Editor’s Note: The HARP program expired Dec. 31, 2018, but most homes have increased in value considerably since HARP rolled out. This means many homeowners may currently be eligible for a standard conventional refinance.
Refinancing when you have a second mortgage can be done; preparation helps.
How do I refinance a conventional loan I obtained with a mortgage instrument formally known as an 80/20 loan (80% first mortgage and 20% second mortgage)? We have tried to sell the home but have had no luck. We are underwater. We want to lower our monthly payment until the market allows us to swallow a loss or to break even.
— Odie from Texas
Your best bet is HARP. For a complete guide, see our HARP page.
The first step to HARP is to check if your current first mortgage is owned by Fannie or Freddie. If so, there’s a good chance you can qualify for HARP. Check your loan at both of these sites:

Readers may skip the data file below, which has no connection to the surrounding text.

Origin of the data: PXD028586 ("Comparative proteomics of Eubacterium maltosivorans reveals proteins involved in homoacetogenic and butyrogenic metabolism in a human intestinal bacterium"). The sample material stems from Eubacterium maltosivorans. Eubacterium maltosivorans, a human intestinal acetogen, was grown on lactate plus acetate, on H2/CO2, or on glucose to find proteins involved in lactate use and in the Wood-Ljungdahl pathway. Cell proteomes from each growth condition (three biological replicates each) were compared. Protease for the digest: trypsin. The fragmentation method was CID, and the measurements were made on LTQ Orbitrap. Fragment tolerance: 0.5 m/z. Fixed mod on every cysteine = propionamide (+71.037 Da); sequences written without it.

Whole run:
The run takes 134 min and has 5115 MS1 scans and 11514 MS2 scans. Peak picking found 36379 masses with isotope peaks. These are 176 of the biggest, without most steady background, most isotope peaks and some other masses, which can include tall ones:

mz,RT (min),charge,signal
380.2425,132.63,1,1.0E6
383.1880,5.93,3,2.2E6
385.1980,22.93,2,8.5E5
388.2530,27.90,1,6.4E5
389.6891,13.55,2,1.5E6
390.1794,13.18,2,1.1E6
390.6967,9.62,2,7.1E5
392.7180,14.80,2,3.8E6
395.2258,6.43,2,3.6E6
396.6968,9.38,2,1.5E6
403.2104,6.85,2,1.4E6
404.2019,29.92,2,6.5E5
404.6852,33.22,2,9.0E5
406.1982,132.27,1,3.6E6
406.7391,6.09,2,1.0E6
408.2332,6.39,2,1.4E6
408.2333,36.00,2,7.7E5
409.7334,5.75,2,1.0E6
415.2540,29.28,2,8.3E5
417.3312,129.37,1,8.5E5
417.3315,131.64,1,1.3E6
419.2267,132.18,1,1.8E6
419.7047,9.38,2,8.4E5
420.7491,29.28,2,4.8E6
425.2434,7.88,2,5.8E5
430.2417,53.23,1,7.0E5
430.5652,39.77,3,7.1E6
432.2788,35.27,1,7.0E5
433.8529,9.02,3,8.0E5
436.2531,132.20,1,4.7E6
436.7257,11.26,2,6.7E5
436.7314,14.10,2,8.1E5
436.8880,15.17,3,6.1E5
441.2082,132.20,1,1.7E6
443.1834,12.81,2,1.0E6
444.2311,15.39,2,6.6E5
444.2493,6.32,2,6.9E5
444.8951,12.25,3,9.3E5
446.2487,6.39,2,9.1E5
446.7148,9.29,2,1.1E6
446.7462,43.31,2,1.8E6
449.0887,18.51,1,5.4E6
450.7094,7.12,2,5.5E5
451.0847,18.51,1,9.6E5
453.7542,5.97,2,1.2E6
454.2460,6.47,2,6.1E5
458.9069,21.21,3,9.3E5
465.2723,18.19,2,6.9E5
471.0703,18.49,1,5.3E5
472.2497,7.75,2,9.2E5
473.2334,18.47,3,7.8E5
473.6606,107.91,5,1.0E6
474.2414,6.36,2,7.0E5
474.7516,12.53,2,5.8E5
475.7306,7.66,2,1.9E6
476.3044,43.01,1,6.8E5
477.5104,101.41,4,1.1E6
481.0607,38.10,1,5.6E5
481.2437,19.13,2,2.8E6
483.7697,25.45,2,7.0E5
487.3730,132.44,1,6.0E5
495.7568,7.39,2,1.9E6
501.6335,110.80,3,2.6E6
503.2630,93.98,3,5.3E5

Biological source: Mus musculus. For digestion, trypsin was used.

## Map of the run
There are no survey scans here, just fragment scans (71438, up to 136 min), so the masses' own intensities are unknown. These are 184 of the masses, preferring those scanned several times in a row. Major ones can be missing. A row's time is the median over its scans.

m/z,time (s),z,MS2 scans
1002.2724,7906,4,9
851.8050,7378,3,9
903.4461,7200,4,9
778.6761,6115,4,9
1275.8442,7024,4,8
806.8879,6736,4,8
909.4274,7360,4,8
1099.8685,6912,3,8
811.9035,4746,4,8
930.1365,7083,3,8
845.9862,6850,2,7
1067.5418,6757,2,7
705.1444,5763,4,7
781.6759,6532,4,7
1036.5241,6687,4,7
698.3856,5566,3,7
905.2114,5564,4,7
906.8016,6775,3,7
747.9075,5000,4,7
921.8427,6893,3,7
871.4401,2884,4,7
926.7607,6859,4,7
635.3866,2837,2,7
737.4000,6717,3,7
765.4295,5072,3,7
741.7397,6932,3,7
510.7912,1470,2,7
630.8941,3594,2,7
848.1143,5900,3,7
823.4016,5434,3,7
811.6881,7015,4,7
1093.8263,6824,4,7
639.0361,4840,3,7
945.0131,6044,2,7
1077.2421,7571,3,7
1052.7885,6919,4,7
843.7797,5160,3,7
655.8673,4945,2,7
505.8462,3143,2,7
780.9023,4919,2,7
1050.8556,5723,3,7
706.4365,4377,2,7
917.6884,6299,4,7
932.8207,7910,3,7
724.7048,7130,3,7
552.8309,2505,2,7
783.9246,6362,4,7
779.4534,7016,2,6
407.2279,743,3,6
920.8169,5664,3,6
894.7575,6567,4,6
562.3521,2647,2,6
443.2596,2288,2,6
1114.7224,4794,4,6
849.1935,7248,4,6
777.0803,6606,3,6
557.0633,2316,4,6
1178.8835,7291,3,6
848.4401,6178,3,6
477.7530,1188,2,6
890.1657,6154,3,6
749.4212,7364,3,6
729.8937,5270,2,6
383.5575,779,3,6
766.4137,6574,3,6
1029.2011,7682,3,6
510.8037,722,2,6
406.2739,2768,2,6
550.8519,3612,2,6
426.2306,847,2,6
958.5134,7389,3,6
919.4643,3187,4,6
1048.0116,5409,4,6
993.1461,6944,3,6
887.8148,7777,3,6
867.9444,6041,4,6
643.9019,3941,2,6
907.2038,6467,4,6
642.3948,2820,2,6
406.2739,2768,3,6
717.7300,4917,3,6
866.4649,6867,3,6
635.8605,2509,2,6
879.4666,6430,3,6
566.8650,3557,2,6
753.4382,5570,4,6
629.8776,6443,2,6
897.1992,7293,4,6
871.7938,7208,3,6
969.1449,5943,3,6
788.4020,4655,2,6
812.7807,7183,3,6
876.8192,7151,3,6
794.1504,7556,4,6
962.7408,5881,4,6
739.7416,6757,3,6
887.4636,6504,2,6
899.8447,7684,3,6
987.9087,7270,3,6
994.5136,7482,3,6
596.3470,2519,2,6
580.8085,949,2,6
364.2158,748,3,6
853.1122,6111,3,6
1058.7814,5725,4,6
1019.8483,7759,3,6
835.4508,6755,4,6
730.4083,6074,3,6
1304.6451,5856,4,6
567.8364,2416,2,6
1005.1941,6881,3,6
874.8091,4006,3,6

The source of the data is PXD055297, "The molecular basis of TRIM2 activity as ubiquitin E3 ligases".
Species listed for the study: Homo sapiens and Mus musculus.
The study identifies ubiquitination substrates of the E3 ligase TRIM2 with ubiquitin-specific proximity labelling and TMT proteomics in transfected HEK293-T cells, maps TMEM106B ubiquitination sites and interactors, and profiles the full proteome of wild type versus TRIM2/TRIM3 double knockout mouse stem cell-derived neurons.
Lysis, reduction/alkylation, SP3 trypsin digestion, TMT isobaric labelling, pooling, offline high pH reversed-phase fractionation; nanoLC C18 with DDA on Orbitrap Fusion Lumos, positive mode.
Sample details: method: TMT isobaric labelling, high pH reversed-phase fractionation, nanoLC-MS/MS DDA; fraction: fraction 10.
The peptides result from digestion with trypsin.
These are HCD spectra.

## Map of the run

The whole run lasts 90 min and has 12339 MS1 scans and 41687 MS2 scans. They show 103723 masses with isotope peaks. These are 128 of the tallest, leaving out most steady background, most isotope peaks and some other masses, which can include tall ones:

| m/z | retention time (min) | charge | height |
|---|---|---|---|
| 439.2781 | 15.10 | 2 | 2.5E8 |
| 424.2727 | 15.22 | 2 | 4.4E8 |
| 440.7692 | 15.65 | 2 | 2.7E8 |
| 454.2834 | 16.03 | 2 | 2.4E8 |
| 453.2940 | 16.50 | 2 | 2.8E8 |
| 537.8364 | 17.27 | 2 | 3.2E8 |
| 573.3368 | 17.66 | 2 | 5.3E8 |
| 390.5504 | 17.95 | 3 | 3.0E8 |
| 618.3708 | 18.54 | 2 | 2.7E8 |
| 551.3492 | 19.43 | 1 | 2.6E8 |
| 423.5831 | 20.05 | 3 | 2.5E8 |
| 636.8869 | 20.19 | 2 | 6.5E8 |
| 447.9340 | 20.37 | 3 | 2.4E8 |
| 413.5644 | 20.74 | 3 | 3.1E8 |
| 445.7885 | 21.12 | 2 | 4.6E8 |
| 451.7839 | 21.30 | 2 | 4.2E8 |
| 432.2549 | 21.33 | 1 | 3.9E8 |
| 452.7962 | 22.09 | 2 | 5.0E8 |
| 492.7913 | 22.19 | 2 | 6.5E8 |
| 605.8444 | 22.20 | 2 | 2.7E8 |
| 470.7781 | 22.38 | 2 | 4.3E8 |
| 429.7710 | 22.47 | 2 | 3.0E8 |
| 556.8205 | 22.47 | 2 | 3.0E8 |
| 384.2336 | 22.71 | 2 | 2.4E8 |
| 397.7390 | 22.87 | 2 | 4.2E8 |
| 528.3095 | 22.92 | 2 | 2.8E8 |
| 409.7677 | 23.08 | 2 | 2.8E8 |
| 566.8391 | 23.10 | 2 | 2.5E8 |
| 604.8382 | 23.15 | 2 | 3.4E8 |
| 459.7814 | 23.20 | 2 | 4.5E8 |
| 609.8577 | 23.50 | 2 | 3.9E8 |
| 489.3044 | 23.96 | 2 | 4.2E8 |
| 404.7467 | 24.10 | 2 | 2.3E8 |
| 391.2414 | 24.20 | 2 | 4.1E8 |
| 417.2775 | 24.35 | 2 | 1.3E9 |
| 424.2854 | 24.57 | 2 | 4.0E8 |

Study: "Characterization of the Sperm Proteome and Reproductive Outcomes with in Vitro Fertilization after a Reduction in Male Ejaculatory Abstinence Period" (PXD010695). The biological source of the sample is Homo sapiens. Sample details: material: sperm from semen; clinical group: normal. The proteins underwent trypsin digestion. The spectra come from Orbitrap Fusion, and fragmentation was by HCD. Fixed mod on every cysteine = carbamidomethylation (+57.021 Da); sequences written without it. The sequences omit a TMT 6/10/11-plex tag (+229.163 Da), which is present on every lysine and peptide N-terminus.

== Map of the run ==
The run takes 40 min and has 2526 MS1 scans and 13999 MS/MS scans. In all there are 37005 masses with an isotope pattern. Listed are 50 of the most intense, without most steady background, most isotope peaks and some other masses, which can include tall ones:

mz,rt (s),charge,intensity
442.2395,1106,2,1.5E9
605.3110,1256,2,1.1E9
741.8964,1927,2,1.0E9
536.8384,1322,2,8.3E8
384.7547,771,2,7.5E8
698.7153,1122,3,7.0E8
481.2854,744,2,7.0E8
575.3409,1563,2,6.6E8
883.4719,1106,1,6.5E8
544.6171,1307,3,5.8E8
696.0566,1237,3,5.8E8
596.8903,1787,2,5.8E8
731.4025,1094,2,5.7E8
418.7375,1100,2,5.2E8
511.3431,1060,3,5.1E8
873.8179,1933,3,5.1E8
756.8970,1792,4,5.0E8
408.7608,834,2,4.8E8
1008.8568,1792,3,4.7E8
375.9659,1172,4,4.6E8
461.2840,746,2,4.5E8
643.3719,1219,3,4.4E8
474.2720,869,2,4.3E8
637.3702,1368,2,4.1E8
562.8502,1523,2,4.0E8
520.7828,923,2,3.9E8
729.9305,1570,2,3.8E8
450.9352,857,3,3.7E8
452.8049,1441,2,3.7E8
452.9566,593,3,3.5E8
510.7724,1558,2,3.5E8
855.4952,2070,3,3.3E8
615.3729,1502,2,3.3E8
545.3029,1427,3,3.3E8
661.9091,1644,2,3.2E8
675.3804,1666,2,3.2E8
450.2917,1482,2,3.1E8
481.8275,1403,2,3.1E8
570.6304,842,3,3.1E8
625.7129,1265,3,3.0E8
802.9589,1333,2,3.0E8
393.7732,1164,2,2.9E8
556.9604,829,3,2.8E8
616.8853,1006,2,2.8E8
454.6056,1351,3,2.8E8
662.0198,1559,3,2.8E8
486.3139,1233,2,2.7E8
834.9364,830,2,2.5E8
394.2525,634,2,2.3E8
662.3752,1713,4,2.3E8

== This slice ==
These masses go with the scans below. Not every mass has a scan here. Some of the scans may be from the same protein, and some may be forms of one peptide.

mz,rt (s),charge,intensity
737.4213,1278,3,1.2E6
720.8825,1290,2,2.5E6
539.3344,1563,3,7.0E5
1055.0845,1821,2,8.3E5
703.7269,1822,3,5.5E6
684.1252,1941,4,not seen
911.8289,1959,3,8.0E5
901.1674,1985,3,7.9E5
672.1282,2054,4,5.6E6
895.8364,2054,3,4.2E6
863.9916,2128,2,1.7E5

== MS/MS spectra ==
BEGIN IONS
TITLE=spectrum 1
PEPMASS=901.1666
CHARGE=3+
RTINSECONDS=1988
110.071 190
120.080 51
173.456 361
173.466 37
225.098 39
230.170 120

Your best strategy is to refinance the first mortgage and keep your 2nd mortgage open. Hopefully your 2nd mortgage has a small enough balance so that you can work toward paying it off instead of refinancing. There is no HARP-like refinance program for 2nd mortgages, and your total loan compared to the value of the home is probably way too high for any bank to approve the second mortgage refinance.
You’ll need to subordinate the 2nd mortgage under the new HARP refinance. Subordinating is basically getting a document from the current 2nd mortgage holder saying they agree to go back into 2nd position when the new 1st mortgage is complete. Your lender will take care of getting this for you.
Lately, second mortgage lenders have been pretty good about subordinating their loans behind underwater HARP refinances. When HARP first came out, second mortgage lenders often denied subordinations because the loan-to-value was too high.
If your loan is not Fannie or Freddie owned, this will be a hard refinance to complete. It would be completely up to the owner of the loan as to whether they will offer you a refinance option.
Hope this helps, and thanks for asking.